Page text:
Ashland songwriter a prolific hit from YouTube to Britt Festivals stage
Posted: 2:00 AM August 03, 2011
musician Gene Burnett is finding the harmony between softness and
firmness in his writing and singing. Instead of pursuing a career in the
music business, Burnett has found a way to focus on the creative joy of
writing and the fun of performing.
A t'ai chi
teacher for 26 years, Burnett views his music as an expression of his
t'ai chi practice, which is the search for unforced balance.
want to show softness and firmness in my voice, my writing, my t'ai chi
teaching, and in my relationships," says Burnett. "T'ai chi is my main
livelihood but music is a close second these days, I just want to
perform everywhere I can."
Make no mistake, Burnett isn't a typical
Ashland hippy into his music and spiritual martial art practice. He
hosts a themed open mic on the first Wednesday of every month at the
Wild Goose. This month the theme is songs about drugs and alcohol, of
which Burnett has plenty.
"We're really loose
about the theme, they can be pro-drugs or anti-drugs," says Burnett.
"The main thing is that it just provides a limitation for the artist to
think about: 'Do I have any poems or do I want to write one about this
subject?' We have good turnouts and everyone has a really good time."
themed open mics have been on the topics of road songs, weather,
animals and weird and unusual covers. Burnett's songs are funny, honest
and true to life. He's written more than 500 songs since he started in
"I'm especially into lyrics. I write
funny songs, serious songs, love songs, songs that contradict each
other, songs with adult language, topical songs, and personal songs," he
says. "I love to put the right words and music together that express
how I'm feeling and thinking. I call it 'releasing a charge' and it's a
big part of finding that unforced balance in my life."
of Burnett's songs has even gone viral on the Internet. Written about
the financial meltdown, the song was filmed at the Ashland Cemetary by a
friend of Burnett, and posted to Burnett's YouTube channel. The video
was then ripped off the Internet by a man in Holland who edited some
political commentary during the instrumental break into Burnett's music
In three hours the newly edited version
had 600 views on YouTube. Now it has more than 132,000 views. "It was
on Mother Jones for awhile. People post it on websites," says Burnett.
"It's not typical of my work but it's gotten me more exposure to my work
in two years than there was in 30."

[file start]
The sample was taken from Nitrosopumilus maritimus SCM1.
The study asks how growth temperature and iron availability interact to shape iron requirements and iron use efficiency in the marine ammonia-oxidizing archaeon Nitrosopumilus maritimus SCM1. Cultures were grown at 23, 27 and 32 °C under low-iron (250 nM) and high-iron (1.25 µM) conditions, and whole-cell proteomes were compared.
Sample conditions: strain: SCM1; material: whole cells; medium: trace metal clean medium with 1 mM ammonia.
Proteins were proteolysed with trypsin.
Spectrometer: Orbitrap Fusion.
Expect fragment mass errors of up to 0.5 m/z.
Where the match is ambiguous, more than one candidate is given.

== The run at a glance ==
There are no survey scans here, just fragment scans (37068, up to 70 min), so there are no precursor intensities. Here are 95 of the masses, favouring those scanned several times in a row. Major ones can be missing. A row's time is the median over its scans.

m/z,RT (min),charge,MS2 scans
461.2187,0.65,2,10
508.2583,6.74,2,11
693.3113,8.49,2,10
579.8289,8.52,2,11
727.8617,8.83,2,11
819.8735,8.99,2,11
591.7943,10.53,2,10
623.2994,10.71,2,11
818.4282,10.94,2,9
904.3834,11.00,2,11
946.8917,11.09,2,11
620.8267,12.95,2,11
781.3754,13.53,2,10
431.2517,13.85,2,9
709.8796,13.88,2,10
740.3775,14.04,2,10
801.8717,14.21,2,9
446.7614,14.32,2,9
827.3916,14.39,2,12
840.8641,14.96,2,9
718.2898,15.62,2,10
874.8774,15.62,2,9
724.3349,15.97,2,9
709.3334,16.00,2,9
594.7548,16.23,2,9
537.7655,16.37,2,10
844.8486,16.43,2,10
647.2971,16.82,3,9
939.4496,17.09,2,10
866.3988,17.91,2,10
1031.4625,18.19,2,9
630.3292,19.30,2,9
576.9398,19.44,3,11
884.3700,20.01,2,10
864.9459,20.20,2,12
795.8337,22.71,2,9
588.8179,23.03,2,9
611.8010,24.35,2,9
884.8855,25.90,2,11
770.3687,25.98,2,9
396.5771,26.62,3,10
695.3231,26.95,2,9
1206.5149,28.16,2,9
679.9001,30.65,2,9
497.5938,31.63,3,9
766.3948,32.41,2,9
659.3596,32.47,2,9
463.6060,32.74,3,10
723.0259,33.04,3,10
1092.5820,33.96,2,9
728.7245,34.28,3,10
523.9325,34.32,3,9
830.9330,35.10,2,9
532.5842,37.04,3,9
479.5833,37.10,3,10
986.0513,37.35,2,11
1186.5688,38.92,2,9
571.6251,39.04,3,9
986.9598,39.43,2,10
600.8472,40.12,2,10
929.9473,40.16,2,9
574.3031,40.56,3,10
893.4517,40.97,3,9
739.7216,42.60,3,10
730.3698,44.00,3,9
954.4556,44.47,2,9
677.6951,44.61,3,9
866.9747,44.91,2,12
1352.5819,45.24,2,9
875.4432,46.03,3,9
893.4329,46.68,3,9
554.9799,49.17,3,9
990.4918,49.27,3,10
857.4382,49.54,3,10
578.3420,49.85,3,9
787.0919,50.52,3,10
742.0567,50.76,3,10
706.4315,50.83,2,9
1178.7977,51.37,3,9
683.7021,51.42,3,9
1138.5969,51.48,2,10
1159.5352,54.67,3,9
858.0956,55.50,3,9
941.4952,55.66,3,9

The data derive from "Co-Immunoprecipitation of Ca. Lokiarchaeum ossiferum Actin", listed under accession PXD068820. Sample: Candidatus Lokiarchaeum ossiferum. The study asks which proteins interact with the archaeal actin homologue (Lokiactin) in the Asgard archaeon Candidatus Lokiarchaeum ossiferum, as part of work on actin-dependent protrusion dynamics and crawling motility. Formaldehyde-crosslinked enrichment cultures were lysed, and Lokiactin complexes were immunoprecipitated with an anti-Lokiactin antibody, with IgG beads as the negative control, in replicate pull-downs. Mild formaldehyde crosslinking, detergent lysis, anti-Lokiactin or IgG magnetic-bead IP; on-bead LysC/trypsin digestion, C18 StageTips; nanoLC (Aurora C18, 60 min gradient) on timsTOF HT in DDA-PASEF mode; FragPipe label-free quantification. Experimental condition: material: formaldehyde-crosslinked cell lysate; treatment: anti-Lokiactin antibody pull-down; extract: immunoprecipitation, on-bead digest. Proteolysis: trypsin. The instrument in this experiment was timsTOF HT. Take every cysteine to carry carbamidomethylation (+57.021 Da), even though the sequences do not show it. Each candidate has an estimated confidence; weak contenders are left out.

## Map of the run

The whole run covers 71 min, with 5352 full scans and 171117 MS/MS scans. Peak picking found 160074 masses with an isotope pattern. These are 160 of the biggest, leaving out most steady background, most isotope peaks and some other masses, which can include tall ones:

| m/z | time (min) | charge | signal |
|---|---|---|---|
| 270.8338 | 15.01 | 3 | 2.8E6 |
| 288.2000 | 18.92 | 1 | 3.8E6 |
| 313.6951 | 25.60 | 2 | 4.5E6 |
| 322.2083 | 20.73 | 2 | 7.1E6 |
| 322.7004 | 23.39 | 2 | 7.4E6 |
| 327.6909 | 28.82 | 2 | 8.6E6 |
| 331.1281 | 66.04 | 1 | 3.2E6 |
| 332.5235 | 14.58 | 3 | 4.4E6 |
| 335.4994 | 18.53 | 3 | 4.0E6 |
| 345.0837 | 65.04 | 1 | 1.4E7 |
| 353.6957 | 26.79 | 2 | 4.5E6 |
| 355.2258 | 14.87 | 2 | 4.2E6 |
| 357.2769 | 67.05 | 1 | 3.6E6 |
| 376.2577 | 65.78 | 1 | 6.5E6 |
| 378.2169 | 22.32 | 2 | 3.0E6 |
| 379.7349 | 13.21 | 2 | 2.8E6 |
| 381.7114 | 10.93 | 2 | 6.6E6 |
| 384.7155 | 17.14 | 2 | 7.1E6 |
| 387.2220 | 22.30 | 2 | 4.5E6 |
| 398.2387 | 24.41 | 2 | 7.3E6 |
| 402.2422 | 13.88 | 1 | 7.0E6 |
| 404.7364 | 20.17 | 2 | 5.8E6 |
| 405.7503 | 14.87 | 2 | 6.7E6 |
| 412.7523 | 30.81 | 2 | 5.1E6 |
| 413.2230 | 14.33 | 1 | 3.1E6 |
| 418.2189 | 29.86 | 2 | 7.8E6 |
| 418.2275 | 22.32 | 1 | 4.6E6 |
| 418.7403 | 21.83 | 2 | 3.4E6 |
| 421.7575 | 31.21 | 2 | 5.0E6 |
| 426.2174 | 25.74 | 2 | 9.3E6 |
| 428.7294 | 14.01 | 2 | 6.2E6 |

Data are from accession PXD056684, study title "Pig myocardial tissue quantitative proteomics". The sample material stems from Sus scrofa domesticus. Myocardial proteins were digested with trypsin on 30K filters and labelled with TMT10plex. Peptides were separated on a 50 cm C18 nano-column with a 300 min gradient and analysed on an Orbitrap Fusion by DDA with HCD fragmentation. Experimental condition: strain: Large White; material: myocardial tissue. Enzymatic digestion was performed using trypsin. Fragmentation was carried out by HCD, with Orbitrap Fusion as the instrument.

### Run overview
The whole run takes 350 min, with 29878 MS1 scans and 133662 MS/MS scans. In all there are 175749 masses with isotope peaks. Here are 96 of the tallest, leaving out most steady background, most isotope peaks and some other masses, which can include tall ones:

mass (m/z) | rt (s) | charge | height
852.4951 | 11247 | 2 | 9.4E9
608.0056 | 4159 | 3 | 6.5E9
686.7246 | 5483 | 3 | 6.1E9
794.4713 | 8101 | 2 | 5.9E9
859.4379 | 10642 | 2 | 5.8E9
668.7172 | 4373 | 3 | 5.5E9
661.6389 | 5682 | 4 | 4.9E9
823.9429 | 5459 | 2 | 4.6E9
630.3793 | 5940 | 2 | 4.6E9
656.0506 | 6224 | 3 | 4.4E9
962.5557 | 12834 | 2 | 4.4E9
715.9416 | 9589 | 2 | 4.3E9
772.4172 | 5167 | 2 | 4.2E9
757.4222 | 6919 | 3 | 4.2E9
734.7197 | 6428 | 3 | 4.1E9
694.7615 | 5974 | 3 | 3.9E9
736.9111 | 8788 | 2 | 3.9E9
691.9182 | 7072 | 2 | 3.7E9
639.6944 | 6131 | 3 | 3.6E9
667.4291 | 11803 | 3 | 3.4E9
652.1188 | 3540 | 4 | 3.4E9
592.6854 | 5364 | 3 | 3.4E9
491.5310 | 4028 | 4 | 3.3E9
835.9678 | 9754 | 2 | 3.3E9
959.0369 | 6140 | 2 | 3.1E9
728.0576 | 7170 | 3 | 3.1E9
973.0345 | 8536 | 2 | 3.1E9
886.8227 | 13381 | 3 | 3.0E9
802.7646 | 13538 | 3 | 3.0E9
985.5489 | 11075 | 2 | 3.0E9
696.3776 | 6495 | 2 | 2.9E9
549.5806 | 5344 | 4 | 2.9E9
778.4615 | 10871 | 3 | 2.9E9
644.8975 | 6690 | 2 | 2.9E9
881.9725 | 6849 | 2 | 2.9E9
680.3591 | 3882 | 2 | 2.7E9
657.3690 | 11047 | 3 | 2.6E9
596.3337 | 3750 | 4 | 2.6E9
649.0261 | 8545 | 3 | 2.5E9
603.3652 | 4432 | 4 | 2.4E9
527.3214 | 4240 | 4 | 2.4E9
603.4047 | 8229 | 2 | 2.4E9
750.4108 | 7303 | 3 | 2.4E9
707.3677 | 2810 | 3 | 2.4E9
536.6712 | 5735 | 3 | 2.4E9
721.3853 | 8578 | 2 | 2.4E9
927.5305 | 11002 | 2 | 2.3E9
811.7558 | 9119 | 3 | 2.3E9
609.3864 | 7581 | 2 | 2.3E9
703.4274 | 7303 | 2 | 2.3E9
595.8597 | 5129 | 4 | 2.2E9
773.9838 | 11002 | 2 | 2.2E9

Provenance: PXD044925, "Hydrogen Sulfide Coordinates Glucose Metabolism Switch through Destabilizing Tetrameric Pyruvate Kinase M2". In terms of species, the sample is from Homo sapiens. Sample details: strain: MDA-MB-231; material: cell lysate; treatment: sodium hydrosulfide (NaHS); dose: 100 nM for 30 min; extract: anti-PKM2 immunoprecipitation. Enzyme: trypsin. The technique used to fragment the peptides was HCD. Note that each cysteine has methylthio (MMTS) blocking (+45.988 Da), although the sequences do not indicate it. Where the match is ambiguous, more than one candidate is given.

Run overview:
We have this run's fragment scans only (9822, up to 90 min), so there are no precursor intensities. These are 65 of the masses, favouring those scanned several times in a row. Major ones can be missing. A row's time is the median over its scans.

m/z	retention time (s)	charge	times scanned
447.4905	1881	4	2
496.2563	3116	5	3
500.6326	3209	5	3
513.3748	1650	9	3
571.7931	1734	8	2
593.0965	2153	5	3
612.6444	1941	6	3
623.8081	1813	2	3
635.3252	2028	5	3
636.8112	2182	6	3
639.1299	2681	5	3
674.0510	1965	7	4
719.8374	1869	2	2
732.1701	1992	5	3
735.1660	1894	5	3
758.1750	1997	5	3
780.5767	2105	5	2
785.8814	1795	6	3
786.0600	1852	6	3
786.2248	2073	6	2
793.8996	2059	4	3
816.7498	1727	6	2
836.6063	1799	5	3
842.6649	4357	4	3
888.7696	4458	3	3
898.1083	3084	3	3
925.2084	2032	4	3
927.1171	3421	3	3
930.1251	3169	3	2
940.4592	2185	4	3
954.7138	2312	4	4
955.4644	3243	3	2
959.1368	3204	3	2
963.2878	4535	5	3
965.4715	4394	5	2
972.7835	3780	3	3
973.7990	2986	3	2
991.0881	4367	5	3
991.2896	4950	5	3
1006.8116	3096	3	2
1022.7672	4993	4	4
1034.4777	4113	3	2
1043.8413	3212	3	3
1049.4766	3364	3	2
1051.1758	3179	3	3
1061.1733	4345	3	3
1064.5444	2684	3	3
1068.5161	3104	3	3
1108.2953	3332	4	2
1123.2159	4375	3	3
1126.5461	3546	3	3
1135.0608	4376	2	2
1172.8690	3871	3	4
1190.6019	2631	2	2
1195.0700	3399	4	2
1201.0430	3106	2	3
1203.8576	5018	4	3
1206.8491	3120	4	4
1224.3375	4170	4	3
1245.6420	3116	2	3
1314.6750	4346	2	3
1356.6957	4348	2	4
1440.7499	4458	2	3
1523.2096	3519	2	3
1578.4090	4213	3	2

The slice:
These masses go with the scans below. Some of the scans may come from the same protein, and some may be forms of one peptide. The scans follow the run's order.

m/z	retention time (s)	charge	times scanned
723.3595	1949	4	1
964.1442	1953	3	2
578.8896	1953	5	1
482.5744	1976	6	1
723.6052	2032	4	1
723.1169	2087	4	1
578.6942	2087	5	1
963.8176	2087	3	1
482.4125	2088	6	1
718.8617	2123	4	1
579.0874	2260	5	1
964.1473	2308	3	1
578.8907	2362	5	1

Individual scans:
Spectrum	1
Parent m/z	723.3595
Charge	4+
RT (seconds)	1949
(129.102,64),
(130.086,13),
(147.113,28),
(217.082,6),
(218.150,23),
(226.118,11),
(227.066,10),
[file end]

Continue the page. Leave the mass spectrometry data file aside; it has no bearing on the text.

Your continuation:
one of Burnett's quirky songs caught the attention of an automatic
chicken coop company that contacted Burnett and got his permission to
use his song about free range chickens for their website. The company
used Burnett's "Free-Range Chicken" song to make a video for their
website and now has more than 30,000 views.
internet popularity can be attributed to his prolific songwriting and
his extensive YouTube channel with more than 100 uploads of his
performances. A peak in his career happened recently when he opened for
America on the Britt stage this year.
for America was wonderful," says Burnett, "I sold, like, 66 CDs at the
show which was thrilling. It was just a really good really fun gig. I'm
not that into traveling, so I'd like to stay here."
big supporter of the Ashland music scene, Burnett also hosts an open
mic every Tuesday night with Robbie Lindauer at Tabu, in addition to his
regular gigs every third Wednesday at the Wild Goose, and First Fridays
at Geppetto's. All of Burnett's performances and music videos can be
found at his website www.geneburnett.com.
available on his website are all 25 of his self-recorded albums
available for free to download. "Actually I've made more money from the
site in a sense, than I did when I was giving away song samples and
charging $10 an album," says Burnett. "On my site they can download as
much as they want and tip as much as they want."
Burnett's site he's put up a digital tip jar that is connected through
paypal so fans can contribute what they can to support him.
latest version of just doing it all for free, doing it all for love,
that's been by far the most satisfying way of doing music," says
Burnett. "Like that America gig, it was me on the stage by myself in
front of 1,500 people, but the next day I was at the coffee shop doing
my normal gig. I just keep showing up and hopefully more good comes from
Burnett will play a few short sets as
he hosts the drug-and-alcohol-themed open mic at 8 p.m., tonight at the
Wild Goose, 2365 Ashland St.
Mandy Valencia is a reporter for the Mail Tribune. Reach her at 541-776-4486 or by email at email@example.com.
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